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FWIW I would recommend not getting an ARM64 (Apple Silicon) Mac at the moment. The open source software community is still catching with the new architecture and some packages like PyTorch may not work as expected out of the box. For a developer who is comfortable with package managers and managing environments it may be of more interest but for data scientists at the moment I think it is a big distraction.

On the other hand owning an M1 has pushed me to learn more but about non-DS related stuff and becoming more enthusiastic about cloud DL offerings like Paperspace and Colab. If you want to do DL on the laptop I would steer clear of an M1 for now.


Hi Aditya, Jeremy’s comment is an extremely important point. I have a 2015 macbook pro 15" and it’s still chugging along. I can do pretty much everything except DL on it, and it’s intel based so, no compatibility issues. Used Intel macs can be had for reasonable prices but YMMV (see @Mattr comment on Apple Silicon.)

Having said that, I think any windows laptop with a recent nvidia gpu should be fine. Even the hash-rate restricted GPUs work fine for ML/DL work from what I’ve read, and it seems most all new Nvidia cards/drivers do the HR restriction now.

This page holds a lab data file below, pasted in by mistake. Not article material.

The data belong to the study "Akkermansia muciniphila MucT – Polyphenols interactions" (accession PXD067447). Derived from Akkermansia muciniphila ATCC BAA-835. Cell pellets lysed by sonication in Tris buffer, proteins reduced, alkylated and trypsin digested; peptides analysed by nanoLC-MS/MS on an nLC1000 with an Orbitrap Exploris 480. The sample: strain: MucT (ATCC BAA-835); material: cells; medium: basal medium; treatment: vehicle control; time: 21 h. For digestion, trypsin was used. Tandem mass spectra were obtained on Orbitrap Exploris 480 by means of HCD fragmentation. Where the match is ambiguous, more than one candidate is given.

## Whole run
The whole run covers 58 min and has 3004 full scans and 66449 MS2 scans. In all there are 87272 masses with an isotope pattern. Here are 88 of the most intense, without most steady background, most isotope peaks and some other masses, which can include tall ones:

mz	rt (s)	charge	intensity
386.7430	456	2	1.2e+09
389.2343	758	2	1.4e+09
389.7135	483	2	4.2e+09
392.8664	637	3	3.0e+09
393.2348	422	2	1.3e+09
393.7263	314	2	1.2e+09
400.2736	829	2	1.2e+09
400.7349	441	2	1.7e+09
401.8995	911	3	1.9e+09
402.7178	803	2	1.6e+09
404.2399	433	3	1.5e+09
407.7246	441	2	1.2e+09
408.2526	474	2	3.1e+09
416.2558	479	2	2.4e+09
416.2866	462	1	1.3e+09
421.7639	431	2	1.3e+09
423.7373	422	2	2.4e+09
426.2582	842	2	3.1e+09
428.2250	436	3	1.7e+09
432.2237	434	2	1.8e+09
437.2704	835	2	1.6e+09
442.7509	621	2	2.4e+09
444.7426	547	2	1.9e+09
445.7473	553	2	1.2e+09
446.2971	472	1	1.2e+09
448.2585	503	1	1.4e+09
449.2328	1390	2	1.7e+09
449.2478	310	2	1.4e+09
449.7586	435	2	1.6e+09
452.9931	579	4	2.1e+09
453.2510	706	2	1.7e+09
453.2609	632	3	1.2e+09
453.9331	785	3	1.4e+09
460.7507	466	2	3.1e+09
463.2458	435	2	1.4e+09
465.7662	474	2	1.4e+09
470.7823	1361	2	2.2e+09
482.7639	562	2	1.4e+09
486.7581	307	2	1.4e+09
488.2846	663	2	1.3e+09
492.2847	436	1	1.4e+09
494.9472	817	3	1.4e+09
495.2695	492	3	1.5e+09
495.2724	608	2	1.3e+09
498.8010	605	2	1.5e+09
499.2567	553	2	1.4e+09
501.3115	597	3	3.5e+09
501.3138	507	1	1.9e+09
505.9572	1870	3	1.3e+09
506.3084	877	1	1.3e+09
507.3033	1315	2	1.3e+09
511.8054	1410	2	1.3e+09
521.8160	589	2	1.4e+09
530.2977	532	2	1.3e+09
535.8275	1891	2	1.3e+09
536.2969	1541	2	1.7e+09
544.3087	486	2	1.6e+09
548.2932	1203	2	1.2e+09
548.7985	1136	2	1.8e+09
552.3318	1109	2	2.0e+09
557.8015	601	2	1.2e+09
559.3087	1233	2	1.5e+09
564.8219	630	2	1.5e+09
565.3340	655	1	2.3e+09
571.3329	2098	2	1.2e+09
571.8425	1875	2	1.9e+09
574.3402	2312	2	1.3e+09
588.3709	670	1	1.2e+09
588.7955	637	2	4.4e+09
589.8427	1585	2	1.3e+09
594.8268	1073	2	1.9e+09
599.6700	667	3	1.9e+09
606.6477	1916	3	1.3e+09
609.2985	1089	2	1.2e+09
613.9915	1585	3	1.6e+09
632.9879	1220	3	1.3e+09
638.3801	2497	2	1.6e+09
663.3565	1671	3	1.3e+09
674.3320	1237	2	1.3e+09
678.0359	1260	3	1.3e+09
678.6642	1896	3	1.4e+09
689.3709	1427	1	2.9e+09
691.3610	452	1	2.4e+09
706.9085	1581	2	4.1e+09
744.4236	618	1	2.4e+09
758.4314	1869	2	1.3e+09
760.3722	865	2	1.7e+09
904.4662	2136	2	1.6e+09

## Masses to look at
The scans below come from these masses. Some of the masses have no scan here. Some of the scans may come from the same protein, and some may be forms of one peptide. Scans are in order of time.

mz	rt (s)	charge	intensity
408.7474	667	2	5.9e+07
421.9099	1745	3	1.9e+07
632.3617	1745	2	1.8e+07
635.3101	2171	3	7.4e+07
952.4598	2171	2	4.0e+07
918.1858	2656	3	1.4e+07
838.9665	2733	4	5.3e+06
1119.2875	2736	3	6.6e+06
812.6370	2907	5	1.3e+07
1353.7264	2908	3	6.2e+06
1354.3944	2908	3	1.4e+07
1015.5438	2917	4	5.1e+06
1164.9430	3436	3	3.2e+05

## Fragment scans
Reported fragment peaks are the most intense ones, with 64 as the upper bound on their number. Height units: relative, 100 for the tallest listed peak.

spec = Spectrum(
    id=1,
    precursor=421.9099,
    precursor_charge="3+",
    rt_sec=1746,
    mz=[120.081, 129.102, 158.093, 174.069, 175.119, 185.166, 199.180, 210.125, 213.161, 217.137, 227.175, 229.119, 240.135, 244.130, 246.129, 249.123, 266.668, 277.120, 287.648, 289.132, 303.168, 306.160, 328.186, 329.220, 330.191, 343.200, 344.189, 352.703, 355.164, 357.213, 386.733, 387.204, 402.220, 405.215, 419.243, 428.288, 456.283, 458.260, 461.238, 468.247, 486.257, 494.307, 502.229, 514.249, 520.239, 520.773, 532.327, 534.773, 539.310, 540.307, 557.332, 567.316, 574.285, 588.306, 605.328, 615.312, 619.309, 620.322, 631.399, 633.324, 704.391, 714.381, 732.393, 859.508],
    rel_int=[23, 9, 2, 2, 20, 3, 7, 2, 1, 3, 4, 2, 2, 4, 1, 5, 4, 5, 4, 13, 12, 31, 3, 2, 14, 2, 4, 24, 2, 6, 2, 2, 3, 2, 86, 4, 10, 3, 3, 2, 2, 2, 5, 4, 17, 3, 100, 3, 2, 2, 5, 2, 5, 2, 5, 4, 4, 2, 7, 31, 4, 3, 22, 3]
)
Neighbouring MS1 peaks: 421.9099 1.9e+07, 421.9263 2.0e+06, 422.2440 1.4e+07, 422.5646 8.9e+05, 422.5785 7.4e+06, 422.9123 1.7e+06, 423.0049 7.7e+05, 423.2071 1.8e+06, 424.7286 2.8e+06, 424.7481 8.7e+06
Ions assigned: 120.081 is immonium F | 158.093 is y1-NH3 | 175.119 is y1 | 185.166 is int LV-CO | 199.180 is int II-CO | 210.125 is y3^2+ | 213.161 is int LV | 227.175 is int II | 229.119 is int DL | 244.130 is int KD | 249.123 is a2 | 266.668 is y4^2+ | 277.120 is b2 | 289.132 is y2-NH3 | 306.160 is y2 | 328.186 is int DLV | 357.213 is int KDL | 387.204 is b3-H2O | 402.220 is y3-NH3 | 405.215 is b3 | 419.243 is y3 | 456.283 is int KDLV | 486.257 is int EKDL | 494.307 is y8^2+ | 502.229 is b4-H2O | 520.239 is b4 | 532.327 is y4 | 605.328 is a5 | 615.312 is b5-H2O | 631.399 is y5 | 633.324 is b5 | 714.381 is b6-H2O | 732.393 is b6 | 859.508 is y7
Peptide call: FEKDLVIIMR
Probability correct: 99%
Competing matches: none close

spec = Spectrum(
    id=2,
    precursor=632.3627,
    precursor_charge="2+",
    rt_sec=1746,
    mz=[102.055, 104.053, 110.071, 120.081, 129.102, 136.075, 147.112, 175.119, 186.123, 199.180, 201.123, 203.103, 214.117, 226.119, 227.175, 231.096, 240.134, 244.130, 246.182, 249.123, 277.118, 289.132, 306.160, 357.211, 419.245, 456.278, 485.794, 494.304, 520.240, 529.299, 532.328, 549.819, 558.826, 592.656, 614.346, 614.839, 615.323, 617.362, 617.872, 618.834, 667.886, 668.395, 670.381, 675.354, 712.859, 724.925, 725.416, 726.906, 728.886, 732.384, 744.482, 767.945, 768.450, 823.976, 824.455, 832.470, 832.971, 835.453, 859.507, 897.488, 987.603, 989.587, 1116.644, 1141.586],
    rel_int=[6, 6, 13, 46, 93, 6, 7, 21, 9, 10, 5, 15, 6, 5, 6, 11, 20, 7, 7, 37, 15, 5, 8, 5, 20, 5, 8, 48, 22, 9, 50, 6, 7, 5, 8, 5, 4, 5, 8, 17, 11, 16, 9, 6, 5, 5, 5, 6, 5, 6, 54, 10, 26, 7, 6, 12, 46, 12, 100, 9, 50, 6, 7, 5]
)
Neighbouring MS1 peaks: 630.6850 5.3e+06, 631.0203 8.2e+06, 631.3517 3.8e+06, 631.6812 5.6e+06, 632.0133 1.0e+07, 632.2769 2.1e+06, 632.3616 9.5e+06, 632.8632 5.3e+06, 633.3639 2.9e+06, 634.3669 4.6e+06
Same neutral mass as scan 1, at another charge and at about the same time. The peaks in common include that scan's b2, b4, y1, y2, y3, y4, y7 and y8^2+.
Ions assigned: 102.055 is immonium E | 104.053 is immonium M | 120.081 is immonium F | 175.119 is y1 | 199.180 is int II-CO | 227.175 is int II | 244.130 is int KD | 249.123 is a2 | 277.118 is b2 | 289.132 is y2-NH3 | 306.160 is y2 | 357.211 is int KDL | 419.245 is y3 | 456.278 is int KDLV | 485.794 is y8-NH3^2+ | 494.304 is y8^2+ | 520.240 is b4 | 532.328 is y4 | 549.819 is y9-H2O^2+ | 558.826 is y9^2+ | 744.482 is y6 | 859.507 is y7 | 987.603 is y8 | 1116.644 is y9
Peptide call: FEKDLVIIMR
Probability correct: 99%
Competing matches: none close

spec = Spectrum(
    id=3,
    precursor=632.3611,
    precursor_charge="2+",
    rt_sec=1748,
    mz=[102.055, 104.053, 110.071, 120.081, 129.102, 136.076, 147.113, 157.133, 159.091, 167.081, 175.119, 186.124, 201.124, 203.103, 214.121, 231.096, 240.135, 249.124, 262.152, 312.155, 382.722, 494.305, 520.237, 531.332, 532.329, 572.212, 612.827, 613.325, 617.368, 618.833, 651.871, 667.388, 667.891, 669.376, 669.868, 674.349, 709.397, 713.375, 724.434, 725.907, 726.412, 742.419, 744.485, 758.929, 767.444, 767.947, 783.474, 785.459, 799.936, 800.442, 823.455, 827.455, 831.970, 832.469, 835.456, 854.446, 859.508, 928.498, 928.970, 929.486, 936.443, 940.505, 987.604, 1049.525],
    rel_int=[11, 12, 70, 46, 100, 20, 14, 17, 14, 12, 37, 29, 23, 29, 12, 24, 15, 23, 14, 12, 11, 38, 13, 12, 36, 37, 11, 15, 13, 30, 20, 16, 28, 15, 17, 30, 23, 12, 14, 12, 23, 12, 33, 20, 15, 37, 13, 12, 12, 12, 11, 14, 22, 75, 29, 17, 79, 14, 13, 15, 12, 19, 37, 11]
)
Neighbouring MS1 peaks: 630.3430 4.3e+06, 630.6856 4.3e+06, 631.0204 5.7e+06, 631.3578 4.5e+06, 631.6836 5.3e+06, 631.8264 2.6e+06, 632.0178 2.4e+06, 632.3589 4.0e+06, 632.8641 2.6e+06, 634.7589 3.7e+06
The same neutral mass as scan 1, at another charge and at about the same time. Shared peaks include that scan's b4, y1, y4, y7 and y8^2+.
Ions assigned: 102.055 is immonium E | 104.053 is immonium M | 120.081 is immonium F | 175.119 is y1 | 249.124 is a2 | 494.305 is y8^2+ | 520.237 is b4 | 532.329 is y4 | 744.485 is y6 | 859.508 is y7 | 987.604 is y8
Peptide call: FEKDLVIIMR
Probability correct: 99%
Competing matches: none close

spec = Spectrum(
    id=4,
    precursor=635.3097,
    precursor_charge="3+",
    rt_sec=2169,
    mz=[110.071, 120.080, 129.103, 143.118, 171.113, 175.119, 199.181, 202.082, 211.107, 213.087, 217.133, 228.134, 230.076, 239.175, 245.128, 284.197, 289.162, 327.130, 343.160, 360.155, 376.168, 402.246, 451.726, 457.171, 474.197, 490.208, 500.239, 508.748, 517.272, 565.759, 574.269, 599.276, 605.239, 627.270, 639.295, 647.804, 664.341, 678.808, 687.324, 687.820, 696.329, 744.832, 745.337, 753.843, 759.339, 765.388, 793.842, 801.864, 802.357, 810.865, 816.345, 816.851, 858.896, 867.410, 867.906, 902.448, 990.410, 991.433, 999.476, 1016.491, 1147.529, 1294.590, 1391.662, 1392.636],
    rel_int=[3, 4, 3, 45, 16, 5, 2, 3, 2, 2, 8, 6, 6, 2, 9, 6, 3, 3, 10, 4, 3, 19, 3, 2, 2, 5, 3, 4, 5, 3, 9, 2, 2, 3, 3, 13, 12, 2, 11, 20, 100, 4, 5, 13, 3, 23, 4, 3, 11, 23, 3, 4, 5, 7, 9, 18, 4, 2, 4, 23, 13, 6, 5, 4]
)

Thanks @Mattr I’ve had a mac for a long time and I’m finding that it is becoming really expensive to justify. I’m happy to get a clunky but sturdy windows that does the job and use cloud gpus for anything else. I shifted most of my experimentation to colab, including non DL work. My work laptop is a windows but it is locked so I can’t run anything locally which is why I’m considering getting an entry level personal machine.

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This question is about Jupyter IDE bracket autocompletion. In VS Code, RStudio and most IDE’s you can highlight areas and press bracket and the highlighted area becomes bracketed. In Jupyter this deletes as it would in a word processing software. Is there a way to add-on this functionality for Jupyter Lab/Notebook?